Why I'll Miss Keith Floyd, or Who Was that Crazy Drunken Brit?

8 years ago

I first encountered Keith Floyd while flipping through channels on a lazy Saturday afternoon. I will watch any cooking show once, if only to glean ideas for future meals. Some cooking shows are irritating, with preternaturally chipper cooks who smile incessantly at the camera while cooing and moaning at their food as if on cue. In fact, some of these food show presenters do interact with their food on cue, which is what makes them so boring. It's the rare cooking program that harks back to the high standards set by Julia Child. The really fun cooking shows are the rarest of TV gems in that--in some small way--they are authentic.

"This looks interesting," I thought. "A dude cooking outside in what appears to be Scandinavia." It was Floyd, talking to the camera while preparing a traditional dish, pouring himself glass after glass of wine from a seemingly bottomless bottle.

What began with perfect mis en place and a good outdoor cooking fire going began to go horribly wrong. Having emptied a dish or two of raw ingredients, Floyd realized that his assistant was nowhere to be found. "Vlad? Where's Vlad?" he said. "Why do I have an assistant if he doesn't assist me? Very well. I shall have to dispose of the dishes myself." And so, on camera, Keith Floyd began to toss cooking detritus over his shoulder while continuing to cook his dish. Each item landed behind him with a crash, as if to punctuate his words. "And now, add the venison." CRASH. "Browning the meat is most important. A few carrots." THUMP.

Unbelievable. I stared at the screen agape, the laughter slowly rising from my belly. This was, in a word, brilliant! I called over my husband A. "You've got to see this! There's this guy cooking on TV, he's completely tanked and he's throwing dishes because he can't find his assistant!"

A sat down and we watched the whole show, laughing and salivating in turns. Thus began our Keith Floyd ritual. Nearly every Saturday afternoon, we'd watch every Floyd show we could find on Israeli cable. It didn't matter whether it was "Floyd's Fjord Fiesta," "Floyd on Africa" or "Floyd Around the Med," as long as it was Floyd, traveling the world and cooking in the local style. I'd never seen anyone so honest about his lust for food and drink, and so eager to share his love with the rest of the world. Yet in his brash passion for food, he was authentic enough to keep the cameras rolling right along with all his foibles and mistakes. (In this old clip, Floyd translates for viewers a French granny's scathing critique of his version of a traditional French dish. Classic Floyd.) Floyd was an intrepid and fiercely honest TV cook.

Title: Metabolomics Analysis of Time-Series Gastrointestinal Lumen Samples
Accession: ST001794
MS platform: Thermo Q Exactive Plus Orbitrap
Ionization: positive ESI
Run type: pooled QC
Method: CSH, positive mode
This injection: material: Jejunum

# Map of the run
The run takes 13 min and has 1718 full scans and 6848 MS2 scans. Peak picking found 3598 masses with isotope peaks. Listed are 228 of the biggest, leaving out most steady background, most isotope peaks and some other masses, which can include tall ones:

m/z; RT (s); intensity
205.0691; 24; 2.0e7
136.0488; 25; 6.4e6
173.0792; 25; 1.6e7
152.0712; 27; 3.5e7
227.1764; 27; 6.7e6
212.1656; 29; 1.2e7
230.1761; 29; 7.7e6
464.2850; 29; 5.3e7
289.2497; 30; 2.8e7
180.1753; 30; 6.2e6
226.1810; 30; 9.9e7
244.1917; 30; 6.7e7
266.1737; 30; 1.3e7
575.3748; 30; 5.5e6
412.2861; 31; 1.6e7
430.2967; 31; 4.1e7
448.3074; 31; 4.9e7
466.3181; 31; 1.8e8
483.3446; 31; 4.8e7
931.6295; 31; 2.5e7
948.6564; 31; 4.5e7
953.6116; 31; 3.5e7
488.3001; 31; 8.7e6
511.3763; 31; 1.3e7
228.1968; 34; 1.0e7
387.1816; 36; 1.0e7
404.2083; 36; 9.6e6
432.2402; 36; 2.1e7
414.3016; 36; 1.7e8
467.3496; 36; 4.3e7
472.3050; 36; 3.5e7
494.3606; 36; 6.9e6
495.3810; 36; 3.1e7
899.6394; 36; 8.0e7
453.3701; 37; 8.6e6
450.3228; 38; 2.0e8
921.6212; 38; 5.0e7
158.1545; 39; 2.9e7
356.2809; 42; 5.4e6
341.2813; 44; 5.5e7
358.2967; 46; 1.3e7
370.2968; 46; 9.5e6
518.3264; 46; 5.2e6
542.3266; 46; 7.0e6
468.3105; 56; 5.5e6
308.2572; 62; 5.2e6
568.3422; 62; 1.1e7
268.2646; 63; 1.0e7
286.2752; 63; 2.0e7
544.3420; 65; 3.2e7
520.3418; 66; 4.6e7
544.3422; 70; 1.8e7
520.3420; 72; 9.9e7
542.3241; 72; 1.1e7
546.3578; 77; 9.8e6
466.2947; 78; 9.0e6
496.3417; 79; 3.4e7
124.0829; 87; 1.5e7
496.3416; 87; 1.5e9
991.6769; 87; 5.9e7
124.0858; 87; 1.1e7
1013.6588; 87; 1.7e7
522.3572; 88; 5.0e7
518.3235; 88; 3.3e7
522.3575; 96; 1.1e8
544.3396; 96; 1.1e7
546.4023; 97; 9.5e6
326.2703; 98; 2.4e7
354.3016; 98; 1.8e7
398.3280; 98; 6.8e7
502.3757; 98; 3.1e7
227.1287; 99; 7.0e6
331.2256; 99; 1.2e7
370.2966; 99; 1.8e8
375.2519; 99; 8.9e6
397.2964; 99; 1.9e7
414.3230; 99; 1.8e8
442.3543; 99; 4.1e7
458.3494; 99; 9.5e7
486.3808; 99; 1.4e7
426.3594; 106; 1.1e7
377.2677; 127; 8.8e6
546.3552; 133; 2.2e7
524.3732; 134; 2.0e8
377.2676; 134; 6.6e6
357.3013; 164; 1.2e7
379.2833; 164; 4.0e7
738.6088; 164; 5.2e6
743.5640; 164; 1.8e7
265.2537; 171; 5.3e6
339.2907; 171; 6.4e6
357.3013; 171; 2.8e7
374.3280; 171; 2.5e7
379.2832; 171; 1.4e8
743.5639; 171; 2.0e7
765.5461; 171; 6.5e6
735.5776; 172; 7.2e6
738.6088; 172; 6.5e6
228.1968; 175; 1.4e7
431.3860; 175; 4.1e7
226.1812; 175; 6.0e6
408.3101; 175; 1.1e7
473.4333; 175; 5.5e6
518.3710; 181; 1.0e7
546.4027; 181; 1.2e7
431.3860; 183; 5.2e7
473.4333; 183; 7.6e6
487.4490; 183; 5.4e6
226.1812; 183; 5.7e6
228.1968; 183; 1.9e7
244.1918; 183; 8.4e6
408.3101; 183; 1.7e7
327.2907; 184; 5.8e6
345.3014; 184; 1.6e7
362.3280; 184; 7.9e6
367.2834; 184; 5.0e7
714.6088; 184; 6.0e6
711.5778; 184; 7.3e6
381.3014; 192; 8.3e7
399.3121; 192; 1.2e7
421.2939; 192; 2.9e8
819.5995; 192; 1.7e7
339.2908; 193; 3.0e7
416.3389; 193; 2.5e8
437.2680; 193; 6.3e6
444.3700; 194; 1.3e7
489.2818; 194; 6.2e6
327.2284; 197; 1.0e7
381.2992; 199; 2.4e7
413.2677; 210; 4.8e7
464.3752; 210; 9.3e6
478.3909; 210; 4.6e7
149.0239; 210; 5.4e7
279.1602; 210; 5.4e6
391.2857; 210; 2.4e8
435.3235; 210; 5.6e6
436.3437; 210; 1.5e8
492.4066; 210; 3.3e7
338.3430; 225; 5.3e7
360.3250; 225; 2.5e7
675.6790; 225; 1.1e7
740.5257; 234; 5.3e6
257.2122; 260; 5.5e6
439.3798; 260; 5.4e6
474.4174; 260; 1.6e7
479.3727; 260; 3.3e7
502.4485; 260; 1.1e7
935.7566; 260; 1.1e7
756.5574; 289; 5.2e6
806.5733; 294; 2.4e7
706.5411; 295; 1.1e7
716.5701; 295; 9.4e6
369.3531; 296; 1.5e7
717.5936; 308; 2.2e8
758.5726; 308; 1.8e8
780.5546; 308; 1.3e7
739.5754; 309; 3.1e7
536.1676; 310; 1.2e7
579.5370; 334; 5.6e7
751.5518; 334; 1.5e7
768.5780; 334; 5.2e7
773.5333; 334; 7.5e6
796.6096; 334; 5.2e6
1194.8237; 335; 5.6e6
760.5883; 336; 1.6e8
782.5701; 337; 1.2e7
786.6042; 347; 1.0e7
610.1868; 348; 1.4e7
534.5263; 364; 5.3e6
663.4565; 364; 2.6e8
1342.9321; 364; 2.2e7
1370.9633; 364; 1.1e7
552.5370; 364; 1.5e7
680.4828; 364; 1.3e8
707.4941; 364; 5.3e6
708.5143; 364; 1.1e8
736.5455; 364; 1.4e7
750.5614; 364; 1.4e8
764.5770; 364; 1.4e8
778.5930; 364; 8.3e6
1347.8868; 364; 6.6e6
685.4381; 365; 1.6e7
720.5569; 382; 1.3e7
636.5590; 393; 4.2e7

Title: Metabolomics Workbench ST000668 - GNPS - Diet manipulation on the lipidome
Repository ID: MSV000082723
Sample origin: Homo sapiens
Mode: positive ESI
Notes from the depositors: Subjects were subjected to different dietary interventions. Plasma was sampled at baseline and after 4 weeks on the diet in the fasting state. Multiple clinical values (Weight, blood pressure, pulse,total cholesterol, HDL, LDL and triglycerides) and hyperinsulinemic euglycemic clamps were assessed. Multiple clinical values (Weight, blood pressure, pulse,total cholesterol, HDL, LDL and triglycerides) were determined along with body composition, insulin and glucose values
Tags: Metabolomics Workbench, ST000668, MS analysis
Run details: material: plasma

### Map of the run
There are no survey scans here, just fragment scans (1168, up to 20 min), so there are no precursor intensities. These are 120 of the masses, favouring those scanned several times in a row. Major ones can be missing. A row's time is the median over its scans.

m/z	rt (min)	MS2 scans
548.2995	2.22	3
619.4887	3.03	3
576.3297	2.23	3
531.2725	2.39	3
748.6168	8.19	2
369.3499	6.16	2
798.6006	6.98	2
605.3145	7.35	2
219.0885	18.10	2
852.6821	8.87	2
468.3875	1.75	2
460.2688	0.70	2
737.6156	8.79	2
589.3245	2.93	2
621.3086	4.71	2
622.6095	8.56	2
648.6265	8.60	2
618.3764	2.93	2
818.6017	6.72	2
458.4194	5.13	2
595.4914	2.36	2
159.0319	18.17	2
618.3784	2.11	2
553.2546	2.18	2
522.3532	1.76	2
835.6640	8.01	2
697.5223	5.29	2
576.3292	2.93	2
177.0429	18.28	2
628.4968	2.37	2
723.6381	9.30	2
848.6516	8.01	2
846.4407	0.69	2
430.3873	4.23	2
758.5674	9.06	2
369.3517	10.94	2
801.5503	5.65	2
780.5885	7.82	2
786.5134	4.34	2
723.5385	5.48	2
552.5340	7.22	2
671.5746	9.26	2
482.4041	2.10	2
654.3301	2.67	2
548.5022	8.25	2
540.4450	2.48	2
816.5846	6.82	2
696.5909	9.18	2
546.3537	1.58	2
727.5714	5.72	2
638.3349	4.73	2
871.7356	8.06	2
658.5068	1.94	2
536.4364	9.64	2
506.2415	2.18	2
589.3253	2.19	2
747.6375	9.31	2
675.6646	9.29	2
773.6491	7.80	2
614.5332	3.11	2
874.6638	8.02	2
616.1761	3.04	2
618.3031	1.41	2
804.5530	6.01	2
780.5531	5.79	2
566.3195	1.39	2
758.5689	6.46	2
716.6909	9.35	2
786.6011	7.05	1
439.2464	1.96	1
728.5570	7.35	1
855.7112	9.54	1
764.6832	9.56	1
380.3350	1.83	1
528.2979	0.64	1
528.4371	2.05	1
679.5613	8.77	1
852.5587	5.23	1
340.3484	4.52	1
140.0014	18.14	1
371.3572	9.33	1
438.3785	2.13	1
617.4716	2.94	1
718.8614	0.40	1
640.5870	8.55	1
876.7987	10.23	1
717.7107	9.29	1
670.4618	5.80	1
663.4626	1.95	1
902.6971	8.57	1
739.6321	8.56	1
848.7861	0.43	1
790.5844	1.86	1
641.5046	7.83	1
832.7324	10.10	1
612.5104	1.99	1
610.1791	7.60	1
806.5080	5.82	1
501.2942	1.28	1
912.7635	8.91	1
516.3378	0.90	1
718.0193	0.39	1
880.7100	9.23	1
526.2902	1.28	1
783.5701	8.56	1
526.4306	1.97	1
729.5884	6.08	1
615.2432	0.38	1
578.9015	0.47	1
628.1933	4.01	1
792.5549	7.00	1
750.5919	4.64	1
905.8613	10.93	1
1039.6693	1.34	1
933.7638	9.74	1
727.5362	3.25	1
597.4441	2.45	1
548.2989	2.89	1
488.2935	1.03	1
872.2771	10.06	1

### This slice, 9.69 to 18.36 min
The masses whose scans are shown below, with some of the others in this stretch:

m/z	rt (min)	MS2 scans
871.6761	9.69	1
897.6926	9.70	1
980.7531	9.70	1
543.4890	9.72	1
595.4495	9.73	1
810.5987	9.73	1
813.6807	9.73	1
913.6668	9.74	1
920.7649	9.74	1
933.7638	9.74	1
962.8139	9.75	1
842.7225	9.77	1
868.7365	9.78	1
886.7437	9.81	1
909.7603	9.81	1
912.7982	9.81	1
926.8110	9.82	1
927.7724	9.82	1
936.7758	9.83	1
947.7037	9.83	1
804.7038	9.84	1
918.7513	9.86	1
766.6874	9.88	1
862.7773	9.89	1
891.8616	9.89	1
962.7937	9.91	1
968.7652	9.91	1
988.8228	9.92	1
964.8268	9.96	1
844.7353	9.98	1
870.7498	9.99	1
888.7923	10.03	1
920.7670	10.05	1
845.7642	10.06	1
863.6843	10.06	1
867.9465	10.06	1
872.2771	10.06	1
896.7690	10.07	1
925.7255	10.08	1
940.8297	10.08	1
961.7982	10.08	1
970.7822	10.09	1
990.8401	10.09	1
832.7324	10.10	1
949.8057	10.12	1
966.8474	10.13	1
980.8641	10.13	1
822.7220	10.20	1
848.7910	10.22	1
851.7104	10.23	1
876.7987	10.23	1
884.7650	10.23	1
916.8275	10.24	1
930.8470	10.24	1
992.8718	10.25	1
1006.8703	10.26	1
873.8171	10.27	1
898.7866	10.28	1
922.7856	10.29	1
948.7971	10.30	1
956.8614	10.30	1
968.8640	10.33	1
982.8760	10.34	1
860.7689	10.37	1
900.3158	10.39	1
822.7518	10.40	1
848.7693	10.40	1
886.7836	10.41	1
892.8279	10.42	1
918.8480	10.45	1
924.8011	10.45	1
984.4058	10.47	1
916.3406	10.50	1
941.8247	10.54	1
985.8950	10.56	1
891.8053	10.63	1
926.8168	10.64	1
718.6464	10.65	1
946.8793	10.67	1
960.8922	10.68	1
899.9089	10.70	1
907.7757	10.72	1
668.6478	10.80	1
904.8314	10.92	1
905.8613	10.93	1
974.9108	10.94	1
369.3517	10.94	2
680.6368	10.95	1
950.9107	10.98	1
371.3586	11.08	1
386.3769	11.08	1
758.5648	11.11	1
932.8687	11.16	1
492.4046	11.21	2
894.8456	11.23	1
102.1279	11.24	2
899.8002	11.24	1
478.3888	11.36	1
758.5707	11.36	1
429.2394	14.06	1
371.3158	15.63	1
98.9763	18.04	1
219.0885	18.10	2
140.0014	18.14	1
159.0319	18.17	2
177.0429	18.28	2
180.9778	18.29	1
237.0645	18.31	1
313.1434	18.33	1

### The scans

Aside from filming cookery shows, Floyd spent years opening restaurant after restaurant whose culinary achievements were as great as their spectactular financial failure. "I've chosen generosity," said Floyd. Floyd could care less about the cost of having water dishes for patrons' dogs and a special dining room for patrons with chilren. "It turned out I was spending hundreds of pounds a month just to give people occasional pleasure," he said. For Floyd, cooking wasn't at all about the money, but about sharing the sensual pleasure of good food and good drink. "I certainly drink more than my fair share of red wine, and I also smoke quite a few cigarettes. It's my life, and that's how I want it. So, cheers!" he once remarked.

In what turned out to be his final interview, Floyd was as brash, opinionated, honest and relevant as ever. He had this to say about cooking shows and celebrity chefs:

Some of them are terrific guys, and some of them are absolute arseholes... But Gordon has gone on a celebrity zig-zag... He's undoubtedly a very talented cook, they all are. But they've all been pretty much seduced by television. And it's the producers of television cookery programs who are at fault, not these people...

No one can make a paella. All they can do is assemble gastronomic lego, without knowing where it fucking came from. This ill-conceived idea that all these wankers who turn up on television are chefs, is just a failure of anybody to understand the language. Chef is chief! Chef du train, chef de la cuisine. The people that cook are cooks.

Gastronomic lego indeed. Cooking show producers could learn a lot from Floyd.

I'll always remember Floyd's gastronomic escapades. Floyd putting out a kitchen fire with great aplomb, while spouting poetry, no less. Floyd shouting at the camera guy to focus on the bloody food, and not his face. Floyd cooking a brilliant paella. Floyd drinking one bottle of wine and cooking with another.

Ah, Floyd.

We gastronauts miss you already. 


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